Jamaica violence 'linked to US drug market'
Jamaica's most-wanted man, Christopher "Dudus" Coke, is finally in police custody, after attempts to capture him in May led to clashes in which scores of people died.
Many on the Caribbean island of Jamaica attribute its propensity for drug-related violence to passenger traffic travelling from the US to Jamaica.
For a number of years, flights known as "Con Air" have taken off from American airports carrying convicted Jamaican criminals who have been deported to the land of their birth.
In 2007, a report by Jamaica's Ministry of National Security traced a tripling of the annual murder rate - from 542 in 1990 to 1,674 in 2005 - to these involuntary returnees.
And it is certainly true that the fractured relationship between Jamaica and the US - exacerbated by drugs and with the UK acting as the third point of a triangle - is one reason why Kingston is a dysfunctional city.
Tivoli Gardens, the stronghold of Christopher "Dudus" Coke, is a fiefdom of the Jamaica Labour Party.
Since it was built 40 years ago, replacing a wasteland of zinc squatter shacks with no sanitation, its denizens have voted JLP in overwhelming numbers: In the 1993 election, the party won 99% of votes in the area.
For a generation, political patronage flowed down from the JLP's charismatic leader, Edward Seaga, through local so-called dons who wielded more or less absolute power over their area.
One such don was Christopher Coke's father, Lester Lloyd Coke (aka Jim Brown), who was also the subject of an extradition request by the US in the early 1990s.
Lester Lloyd Coke was burned to death in a fire in a Kingston prison cell in 1992 before he could be extradited.
Only days earlier, another of his sons, with the grandiose name Mark Anthony (aka Jah T), was murdered in Kingston.
Shortly before his death, Mark Anthony Coke had been spotted in London's Brixton by undercover detectives monitoring a crack cocaine dealer.
Drugs - crack cocaine and marijuana - are the reason that the United States, and, to a lesser extent, the UK, have had an interest in the Coke dynasty for more than 20 years.
Lester Lloyd Coke helped create the Shower Posse, perhaps the most successful of the Jamaican crime groups to gain a toehold in the American narcotics market in the 1980s.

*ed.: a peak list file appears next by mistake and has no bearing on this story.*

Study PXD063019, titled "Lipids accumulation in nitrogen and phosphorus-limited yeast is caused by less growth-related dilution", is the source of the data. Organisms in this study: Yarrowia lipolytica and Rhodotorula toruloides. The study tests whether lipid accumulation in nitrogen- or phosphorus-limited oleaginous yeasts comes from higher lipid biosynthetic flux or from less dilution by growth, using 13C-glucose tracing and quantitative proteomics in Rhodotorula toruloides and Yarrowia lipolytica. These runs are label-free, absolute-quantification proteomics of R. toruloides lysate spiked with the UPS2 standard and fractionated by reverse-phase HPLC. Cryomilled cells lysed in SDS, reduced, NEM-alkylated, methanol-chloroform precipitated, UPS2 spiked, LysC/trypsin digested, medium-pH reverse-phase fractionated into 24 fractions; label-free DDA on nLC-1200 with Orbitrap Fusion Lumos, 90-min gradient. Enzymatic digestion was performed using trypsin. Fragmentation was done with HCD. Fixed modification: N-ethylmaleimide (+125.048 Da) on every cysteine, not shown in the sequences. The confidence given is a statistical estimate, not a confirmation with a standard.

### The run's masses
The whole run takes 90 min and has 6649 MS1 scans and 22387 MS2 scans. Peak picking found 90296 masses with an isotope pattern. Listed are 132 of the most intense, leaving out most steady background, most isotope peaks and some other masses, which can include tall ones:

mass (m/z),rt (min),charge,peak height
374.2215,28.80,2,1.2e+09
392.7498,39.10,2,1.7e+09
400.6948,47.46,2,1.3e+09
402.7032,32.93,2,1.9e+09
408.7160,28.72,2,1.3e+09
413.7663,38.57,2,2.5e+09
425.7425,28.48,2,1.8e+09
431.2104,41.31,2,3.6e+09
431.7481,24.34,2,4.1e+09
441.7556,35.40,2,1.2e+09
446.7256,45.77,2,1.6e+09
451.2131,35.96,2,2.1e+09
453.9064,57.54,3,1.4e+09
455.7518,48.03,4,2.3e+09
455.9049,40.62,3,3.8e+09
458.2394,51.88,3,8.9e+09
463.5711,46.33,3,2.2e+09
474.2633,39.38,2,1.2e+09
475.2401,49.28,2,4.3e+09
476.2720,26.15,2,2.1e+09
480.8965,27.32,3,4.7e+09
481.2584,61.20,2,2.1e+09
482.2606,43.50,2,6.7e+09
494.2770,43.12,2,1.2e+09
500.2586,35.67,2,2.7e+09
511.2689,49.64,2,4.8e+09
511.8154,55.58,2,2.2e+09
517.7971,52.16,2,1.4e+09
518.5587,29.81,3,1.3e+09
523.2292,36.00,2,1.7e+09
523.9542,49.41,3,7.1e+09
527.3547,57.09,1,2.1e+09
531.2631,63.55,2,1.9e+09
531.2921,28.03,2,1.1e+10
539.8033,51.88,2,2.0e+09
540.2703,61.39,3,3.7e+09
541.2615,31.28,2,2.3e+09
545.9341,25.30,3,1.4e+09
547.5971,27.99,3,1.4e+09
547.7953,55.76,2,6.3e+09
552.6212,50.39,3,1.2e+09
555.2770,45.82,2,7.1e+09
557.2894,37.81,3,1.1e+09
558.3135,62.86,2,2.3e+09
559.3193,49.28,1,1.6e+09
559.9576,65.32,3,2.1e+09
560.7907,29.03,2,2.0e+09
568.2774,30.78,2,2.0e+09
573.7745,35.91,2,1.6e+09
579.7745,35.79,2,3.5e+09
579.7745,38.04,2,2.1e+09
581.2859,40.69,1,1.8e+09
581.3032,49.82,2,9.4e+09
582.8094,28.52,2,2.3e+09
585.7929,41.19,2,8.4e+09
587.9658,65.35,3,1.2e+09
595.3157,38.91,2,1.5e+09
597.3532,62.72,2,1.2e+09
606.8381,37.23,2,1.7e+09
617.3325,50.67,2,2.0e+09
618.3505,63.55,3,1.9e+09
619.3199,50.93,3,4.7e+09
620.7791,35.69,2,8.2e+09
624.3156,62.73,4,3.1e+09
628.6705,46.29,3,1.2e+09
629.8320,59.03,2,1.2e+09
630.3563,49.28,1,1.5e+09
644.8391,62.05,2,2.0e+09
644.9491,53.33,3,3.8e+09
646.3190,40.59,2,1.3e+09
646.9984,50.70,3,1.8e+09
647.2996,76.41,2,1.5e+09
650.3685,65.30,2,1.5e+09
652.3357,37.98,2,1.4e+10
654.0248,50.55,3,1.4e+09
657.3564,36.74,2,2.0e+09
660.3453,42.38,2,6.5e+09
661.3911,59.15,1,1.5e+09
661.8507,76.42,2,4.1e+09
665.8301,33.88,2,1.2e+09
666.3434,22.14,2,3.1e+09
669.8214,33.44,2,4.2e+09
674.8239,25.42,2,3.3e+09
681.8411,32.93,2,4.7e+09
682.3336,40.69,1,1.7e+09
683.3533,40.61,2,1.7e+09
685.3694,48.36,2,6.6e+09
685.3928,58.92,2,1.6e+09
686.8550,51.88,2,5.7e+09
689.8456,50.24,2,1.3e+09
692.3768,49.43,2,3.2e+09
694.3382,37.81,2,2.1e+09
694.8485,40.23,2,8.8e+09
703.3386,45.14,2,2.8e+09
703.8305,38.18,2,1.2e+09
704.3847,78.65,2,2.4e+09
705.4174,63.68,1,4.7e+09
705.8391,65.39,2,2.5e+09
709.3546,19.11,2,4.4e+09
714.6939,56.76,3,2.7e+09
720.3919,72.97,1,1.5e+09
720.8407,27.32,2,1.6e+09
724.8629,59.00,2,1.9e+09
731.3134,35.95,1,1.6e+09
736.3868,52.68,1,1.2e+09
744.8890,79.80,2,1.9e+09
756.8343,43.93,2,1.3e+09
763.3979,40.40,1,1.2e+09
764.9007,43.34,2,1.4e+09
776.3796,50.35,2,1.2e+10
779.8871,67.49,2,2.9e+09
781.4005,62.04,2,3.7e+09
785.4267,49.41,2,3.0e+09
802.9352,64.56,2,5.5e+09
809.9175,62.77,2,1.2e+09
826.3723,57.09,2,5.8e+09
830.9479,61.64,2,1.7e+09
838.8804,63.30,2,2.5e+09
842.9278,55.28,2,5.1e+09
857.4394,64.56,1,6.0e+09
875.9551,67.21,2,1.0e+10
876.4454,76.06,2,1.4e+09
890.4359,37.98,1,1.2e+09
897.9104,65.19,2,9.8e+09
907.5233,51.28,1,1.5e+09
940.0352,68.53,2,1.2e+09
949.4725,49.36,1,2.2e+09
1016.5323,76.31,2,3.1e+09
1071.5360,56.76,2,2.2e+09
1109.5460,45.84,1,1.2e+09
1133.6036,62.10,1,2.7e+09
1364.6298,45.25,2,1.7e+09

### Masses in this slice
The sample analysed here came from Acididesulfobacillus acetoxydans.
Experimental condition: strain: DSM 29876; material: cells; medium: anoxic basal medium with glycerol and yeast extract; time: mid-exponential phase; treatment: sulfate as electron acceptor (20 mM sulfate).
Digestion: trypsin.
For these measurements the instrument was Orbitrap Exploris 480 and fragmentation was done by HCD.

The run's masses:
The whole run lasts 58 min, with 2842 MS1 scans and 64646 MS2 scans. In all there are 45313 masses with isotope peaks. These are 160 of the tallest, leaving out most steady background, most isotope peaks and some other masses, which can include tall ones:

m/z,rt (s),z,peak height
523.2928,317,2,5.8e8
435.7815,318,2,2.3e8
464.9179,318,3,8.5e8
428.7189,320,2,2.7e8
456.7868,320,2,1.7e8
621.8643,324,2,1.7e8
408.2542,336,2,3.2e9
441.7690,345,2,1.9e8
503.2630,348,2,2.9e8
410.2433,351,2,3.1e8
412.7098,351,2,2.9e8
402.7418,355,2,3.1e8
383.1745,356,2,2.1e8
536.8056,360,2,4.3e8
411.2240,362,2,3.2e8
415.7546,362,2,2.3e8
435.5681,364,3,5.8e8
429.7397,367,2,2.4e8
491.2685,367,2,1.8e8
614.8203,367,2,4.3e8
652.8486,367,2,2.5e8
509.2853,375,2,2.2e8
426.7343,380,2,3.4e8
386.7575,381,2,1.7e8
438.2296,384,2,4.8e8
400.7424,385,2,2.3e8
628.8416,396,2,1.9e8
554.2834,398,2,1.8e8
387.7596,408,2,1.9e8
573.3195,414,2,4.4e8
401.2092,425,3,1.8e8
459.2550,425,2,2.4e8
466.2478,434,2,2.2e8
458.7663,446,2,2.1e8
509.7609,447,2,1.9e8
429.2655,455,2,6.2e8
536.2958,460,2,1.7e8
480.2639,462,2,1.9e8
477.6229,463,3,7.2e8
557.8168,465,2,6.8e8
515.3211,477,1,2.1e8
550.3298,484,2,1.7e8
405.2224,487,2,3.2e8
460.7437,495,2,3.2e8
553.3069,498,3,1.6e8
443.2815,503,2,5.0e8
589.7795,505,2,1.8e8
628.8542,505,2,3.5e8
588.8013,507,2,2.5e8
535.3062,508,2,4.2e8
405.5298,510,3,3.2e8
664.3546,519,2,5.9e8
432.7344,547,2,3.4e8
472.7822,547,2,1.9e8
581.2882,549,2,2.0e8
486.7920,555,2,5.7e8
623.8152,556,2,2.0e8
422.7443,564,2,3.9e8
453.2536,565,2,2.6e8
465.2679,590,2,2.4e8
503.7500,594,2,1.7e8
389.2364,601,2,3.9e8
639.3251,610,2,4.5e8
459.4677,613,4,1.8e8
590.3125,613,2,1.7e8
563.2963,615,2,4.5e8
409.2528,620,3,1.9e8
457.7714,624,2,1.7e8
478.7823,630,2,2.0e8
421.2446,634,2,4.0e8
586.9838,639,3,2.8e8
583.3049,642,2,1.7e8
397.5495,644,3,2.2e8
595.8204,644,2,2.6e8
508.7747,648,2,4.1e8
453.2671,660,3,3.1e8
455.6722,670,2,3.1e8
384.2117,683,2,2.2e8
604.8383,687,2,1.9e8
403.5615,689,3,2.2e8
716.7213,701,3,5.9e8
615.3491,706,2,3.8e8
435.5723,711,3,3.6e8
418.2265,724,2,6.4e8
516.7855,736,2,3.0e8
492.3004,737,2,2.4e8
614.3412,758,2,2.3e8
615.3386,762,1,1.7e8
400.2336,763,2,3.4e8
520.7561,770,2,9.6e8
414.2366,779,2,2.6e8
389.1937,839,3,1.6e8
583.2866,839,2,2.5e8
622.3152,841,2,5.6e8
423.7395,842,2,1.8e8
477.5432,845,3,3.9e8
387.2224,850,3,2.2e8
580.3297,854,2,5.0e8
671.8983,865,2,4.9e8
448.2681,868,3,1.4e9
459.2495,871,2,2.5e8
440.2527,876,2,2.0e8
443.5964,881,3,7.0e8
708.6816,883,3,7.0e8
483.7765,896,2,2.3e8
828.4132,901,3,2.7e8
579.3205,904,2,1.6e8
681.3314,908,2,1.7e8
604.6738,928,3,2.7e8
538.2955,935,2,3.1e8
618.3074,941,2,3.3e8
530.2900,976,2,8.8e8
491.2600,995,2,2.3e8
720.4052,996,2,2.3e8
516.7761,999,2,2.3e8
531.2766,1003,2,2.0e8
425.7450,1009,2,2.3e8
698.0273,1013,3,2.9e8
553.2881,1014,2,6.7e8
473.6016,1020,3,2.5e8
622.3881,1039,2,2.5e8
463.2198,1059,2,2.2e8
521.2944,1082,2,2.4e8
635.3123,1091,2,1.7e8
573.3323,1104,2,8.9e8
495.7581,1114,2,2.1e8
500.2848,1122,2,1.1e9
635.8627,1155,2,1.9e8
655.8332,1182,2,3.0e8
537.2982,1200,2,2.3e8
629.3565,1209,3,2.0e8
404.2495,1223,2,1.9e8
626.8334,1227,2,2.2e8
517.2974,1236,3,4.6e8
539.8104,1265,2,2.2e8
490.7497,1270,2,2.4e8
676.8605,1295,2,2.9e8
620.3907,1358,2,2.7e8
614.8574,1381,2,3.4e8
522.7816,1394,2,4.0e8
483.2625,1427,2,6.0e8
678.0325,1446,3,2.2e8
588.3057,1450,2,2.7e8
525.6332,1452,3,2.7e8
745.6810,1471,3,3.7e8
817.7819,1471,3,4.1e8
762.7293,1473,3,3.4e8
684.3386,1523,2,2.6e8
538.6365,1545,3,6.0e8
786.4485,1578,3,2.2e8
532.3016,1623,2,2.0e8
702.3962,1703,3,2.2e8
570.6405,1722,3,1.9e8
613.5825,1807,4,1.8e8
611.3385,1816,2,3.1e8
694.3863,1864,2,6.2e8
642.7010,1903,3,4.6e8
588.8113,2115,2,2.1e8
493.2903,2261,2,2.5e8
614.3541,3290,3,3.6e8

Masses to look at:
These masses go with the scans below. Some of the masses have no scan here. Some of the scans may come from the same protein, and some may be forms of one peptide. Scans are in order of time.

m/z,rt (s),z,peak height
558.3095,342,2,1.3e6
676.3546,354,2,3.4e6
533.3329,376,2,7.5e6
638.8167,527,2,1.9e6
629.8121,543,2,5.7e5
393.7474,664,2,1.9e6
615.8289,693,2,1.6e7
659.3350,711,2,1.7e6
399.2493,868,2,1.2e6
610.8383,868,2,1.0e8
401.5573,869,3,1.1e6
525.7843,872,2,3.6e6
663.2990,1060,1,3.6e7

Many of its members originated from Tivoli Gardens and the JLP's other so-called garrison towns, such as Southside.
Christopher Coke is alleged by the US authorities to have carried on the family business by trafficking in drugs and firearms.
In Tivoli Gardens, there has been a sense of betrayal that one of its own so-called sons, the JLP Prime Minister Bruce Golding, has authorized Christopher Coke's extradition.
Admittedly, Mr Golding delayed his decision for eight months, which might explain the strength and organization of the resistance when the security forces moved in to seize Mr Coke.
Shielded from the law
Another explanation is the fear and hatred with which the police, in particular, are regarded in ghettoes like Tivoli.
Although training by officers seconded from Scotland Yard has improved standards, the human rights record of the Jamaican constabulary is a grisly one.
UN reports and audits by Amnesty International have recorded extra-judicial killings - both inside and outside police stations - endemic corruption and other abuses.
Set against this, dons like Christopher Coke can guarantee a measure of protection, as well as jobs, housing and other services.
For them, the transaction is simple: They supply the votes to put either the JLP - or its rival, the PNP - into power and, in return, they expect to be shielded from the law.
I once asked Edward Seaga why he made a public show of support by attending the funeral of Lester Lloyd Coke, a man alleged to have committed many murders as well as running a drug empire.
"I look at the man in terms of how the community respects and treats him as a protector from their community," was his response.
And although in recent years, politicians have made some effort to disassociate themselves from the community dons, this philosophy still holds sway in Kingston, Jamaica.
Jon Silverman is the author of Crack of Doom, the first British book to explore Jamaican drugs crime.